December 16, 1922 - September 12, 1944
Ronald Olaf Moen, born in Tompkins, Saskatchewan, was the son of Mr. and Mrs. H.P. Moen of Saskatoon. He attended Bedford Road Collegiate and the Technical School. He then worked as a filing clerk/stenographer for Massey-Harris in Saskatoon. He had one brother, Peter, who served with the Canadian Army in Italy.
Moen enlisted at Saskatoon, Sasktachewan November 24, 1941. Moen was assessed: "Didn't like job as a clerk. Found it very dull. Seems stable and well adjusted, though rather immature. Wants Pilot. Would rather be WAG than AO. This boy was composed and co-operative. Keen and alert. Rapid reaction time. Conserves energy and does all exhaustive tests with best effort. Good cardio vascular, neuro muscular and respiratory efficiency. Very desireable type of material." At No. 2 ITS: "It is felt this man will make a very good airman. With his alertness, coupled with his sense of responsiblity and persistence of effort makes him a very good prospect as a pilot. He started flying Tiger Moths on July 6, 1942 at No. 19 EFTS, Virden, Manitoba. "Good average pilot, general flying smooth and has not bad flying faults. Instrument flying above average. Very good student in Ground School. Discipline and deportment good." From there, he went to No. 2 SFTS, Uplands, Ontario, August 31, 1942 and began to fly the Harvard. "Flying ability above average. Progressed steadily. No outstanding faults. Appearance and general deportment very neat. Popular with fellow students. Shows good leadership qualities. Recommend for a commission." He received his wings and commission on December 18, 1942.
He was posted to 123 Squadron on January 7, 1943. Here, he flew Lysanders.
He embarked for overseas December 14, 1943, and taken on strength with 439 Squadron on January 1, 1944. He started out on Hurricanes, then on February 5, 1944, he flew his first Typhoon: 1B 21D. He noted on February 20, 1944, "Dixon into hillside -- very bad." On March 18: "Little MacTavish -- through clouds into hills. Very bad. Miss Mac a lot." On March 21, 1944: "Pollock collision with Thunderbold. Bad." On April 8: Clarke -- hit slipstream. Broken neck." On April 10: Paul Elfner lost on abortive operation." On April 18: More fun. Flak. ***** Door loose in dive. All ok." April 25: Low cloud over target. W/C and self alone. Later joined up with mob. Good trip." April 26th: Much flak but very. Zero feet withdrawal shooting all the way. YIPEEEE!!" Many other entries were found in his logbook of his missions, including a picture of a Typhoon that he drew. See photo above.
He indicated that after the war was over, he wanted to go to art school to pursue cartooning and illustrating. He listed sketching as a hobby, as well as music and designing.
Moen and fellow pilot, John Ross, hammed it up for the camera. See photos.
Typhoon aircraft MN310, piloted by F/O R. O. Moen of 439 RCAF Squadron, left base at 13.55 hours on the 12th of August, 1944 to carry out a dive bombing attack on a bridge at Philbert-Sur-Orne, France. Moen's aircraft was hit by light flak while orbitting around looking for the target at 4000 feet and smoke was seen coming from the radiator. He then flew straight north, accompanied by a pilot of his section. Moen jettisoned his coupe top and side door at approximately 1000 feet and he appeared to be attempting a forced landing, however the aircraft seemed to stall at approximately 50 feet, then turned to starboard and hit the ground with the starboard wing. The aircraft exploded on impact, approximately 14.20 hours, just south of St. Pierre La Vieille, France. Moen was not seen to bail out.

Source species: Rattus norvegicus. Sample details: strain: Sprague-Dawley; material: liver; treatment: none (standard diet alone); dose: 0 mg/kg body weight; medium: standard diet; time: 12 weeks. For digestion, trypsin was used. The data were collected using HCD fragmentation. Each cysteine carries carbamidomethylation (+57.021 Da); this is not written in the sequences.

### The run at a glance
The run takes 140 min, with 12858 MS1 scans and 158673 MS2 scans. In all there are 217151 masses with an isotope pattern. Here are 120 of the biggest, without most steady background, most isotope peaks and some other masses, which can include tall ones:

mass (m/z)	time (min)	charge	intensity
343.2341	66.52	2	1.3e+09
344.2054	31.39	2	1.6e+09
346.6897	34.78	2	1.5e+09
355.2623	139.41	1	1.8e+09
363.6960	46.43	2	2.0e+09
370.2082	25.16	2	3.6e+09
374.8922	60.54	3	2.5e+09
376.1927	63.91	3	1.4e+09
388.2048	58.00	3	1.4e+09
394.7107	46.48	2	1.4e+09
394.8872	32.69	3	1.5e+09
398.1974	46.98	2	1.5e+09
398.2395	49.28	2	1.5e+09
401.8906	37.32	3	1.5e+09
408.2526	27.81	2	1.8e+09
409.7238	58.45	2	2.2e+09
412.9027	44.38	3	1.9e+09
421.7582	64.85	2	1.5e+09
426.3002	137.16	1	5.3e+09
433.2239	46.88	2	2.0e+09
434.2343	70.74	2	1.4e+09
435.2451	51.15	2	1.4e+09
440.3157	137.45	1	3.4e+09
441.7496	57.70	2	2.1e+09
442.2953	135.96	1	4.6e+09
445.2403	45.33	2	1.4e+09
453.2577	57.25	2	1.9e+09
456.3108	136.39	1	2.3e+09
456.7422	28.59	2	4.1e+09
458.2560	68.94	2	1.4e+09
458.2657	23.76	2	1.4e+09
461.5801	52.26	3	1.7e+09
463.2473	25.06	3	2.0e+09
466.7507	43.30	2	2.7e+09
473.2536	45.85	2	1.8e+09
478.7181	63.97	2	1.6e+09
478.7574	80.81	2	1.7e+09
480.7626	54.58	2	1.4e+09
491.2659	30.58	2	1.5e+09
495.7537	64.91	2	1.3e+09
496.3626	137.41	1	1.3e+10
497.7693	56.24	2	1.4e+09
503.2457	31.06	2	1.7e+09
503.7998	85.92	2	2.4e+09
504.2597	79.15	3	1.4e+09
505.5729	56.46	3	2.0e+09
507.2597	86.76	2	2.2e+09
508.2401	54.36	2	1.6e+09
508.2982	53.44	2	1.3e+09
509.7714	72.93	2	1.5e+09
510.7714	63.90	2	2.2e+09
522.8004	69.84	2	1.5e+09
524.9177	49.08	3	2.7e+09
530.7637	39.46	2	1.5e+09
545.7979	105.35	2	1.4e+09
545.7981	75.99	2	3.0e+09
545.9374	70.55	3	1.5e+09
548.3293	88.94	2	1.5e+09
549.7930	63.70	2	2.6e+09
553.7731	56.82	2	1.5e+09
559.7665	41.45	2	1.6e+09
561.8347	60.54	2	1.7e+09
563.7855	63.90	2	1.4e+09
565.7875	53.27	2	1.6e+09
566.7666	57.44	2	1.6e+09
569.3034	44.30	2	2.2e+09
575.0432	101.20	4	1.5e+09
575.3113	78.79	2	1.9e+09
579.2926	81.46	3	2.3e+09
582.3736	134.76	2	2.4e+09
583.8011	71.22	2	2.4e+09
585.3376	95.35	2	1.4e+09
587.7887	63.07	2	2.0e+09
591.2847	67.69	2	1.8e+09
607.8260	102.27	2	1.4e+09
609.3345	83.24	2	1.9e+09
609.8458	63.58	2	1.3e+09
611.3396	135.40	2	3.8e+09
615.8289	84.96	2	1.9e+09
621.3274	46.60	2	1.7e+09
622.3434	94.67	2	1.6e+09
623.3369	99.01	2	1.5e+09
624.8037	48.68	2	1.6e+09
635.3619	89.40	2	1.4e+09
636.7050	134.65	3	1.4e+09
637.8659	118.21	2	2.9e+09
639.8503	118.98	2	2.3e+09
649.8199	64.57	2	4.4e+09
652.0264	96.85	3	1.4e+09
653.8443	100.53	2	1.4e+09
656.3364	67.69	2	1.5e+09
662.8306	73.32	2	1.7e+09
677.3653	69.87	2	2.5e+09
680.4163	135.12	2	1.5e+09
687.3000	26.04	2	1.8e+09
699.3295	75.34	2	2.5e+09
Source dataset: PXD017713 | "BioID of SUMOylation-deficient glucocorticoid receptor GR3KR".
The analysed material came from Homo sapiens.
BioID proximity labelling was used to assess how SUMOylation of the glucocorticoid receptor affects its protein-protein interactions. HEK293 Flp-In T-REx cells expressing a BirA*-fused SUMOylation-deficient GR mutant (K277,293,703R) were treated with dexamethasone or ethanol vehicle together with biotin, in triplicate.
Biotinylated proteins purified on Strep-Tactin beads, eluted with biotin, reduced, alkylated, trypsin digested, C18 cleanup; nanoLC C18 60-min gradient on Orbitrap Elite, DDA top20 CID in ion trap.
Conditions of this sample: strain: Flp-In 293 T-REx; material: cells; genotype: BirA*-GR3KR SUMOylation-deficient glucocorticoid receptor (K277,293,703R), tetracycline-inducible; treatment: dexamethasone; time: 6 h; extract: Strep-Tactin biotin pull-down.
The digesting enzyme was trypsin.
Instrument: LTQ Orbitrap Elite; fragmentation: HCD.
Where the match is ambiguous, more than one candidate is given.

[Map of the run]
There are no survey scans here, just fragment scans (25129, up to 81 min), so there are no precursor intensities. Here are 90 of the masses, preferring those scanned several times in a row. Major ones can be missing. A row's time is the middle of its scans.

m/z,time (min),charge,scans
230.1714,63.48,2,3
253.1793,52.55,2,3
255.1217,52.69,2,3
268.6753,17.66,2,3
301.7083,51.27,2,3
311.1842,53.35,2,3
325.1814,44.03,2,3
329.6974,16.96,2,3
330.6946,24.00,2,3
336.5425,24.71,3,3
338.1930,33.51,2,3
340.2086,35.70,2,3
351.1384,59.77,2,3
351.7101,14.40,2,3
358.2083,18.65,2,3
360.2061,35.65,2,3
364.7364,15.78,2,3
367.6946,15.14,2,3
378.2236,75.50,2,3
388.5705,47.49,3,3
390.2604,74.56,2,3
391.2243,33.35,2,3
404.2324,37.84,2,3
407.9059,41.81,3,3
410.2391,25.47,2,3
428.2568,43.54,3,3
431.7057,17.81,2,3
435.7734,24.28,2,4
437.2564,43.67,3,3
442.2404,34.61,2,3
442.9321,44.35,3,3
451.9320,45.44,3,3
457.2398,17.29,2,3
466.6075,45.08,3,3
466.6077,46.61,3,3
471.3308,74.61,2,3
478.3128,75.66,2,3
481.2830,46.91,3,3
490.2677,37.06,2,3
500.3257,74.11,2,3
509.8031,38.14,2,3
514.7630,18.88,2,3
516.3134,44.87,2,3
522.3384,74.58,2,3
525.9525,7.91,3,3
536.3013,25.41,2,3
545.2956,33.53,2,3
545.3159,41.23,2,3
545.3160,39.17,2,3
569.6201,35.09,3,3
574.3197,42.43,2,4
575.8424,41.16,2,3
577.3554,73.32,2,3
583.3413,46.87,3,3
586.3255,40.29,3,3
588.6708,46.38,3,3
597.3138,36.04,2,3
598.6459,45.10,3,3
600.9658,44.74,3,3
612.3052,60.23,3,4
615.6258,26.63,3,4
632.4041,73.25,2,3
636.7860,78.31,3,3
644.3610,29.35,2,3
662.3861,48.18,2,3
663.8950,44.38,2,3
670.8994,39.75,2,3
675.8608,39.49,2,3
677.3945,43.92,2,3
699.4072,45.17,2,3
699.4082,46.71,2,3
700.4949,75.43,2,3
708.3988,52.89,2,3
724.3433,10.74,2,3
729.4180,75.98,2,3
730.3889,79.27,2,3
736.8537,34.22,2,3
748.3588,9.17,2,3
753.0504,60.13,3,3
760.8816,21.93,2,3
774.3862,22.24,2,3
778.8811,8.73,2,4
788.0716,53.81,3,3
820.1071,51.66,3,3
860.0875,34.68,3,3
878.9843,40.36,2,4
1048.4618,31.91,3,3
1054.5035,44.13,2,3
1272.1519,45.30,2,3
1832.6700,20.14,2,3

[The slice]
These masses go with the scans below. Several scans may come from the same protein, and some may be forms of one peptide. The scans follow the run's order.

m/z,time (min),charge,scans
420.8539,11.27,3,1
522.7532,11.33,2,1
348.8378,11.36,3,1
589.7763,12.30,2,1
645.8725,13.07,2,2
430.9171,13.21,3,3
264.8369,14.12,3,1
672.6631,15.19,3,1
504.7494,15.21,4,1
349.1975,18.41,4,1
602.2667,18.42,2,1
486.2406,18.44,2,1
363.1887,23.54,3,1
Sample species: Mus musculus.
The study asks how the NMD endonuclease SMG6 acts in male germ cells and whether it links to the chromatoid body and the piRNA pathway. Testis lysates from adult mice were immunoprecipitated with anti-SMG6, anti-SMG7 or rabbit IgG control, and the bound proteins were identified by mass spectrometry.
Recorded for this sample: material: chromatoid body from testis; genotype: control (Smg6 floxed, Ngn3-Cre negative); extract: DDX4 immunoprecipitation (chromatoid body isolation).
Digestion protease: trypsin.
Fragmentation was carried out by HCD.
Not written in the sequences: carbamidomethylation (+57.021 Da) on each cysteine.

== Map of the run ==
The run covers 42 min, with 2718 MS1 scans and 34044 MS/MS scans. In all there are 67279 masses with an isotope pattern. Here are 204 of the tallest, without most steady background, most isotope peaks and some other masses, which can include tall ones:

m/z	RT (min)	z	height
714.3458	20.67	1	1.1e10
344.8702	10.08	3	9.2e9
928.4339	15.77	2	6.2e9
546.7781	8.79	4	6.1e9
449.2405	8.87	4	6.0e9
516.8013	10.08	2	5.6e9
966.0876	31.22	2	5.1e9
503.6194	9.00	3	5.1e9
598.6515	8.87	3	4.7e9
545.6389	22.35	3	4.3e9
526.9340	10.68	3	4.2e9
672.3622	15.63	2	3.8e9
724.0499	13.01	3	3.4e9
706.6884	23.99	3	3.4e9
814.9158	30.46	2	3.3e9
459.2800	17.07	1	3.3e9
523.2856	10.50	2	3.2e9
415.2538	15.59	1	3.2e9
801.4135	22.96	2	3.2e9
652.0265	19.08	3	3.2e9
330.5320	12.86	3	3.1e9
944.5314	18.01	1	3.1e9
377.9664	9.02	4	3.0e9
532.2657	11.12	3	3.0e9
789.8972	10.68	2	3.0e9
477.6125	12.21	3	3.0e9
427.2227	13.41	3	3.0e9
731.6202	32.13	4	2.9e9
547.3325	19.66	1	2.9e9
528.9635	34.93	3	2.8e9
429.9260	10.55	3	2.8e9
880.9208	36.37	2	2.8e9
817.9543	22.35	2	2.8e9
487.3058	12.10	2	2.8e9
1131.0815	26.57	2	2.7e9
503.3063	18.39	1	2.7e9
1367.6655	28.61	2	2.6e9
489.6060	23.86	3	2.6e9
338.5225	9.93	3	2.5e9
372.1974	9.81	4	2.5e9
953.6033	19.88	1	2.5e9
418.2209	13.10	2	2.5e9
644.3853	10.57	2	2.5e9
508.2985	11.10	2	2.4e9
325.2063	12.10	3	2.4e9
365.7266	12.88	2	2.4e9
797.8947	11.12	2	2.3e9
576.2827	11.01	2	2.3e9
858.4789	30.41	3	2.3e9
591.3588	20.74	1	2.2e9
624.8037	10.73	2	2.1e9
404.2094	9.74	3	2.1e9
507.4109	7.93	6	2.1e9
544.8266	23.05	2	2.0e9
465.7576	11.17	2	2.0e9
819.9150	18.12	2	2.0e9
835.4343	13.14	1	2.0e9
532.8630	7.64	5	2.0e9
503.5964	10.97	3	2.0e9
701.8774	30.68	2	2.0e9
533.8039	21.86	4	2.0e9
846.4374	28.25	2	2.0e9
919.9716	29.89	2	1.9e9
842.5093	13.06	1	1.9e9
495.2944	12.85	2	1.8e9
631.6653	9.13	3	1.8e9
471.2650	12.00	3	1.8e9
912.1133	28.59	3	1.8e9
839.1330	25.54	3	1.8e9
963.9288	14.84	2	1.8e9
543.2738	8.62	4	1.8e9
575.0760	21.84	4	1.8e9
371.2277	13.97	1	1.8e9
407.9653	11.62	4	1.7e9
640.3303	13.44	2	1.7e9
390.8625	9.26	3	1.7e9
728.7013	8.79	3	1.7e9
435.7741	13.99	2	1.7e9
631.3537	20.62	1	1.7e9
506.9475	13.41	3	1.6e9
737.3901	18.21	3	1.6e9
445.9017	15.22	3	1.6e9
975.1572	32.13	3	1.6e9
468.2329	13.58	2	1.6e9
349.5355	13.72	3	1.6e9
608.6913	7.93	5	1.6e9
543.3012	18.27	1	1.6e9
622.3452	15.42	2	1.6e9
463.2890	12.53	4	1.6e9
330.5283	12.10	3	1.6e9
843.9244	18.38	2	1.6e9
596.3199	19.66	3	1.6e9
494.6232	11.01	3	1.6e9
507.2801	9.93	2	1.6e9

S/L Fiset, DFC, wrote to Moen's mother on September 28, 1944, providing some details of the circumstances of her son's death. "Ronald was a wonderful boy, a sound pilot and an integral part of this Squadron, in the truest sense of the word. There was never a dull moment with him around as he was the humourist and artist of the squadron. Next to you, we feel his loss most." See photos for examples of his antics.
A letter in Moen's files indicated that his brother, Peter, wanted to contact friends and speak to them.
Moen's logbook was found in his files at the Library and Archives Canada, in Ottawa. It appears the family had moved and the logbooks could not be delivered. Moen's clothes were donated.
In March 1946, a letter written by G/C W. A. Dicks to the Reverend D. MacDonad of Grace Church, Wutana, Saskatoon, Saskatchewan reported that parts of an aircraft identified as that which Moen had been flying at the time he was reported missing had been recovered near La Chapelle Engerbold. "According to the mayor of this town, the crash occurred in the day time while fighting was going on near the village and the few people left did not go out to investigate. Some time later, remains of the plane were found scattered over a wide area and damage to the house and crops was also spread over a surprisingly large area. Unfortunately, no trace of the pilot could be found, although pieces of a silk parachute and of battle dress trousers were found among the wreckage. Therefore, it can only be assumed that F/O Moen was blown to pieces in the explosion. It is desired that this information should be passsed on to Mr. and Mrs. Moen in the most sympathetic manner possible and it is felt that this could best be done by a personal visit. As records at these Headquarters indicate, F/O Moen was a member of the Church of England; perhaps you might wish to pass this report on to the local clergyman or go with him to visit his parents."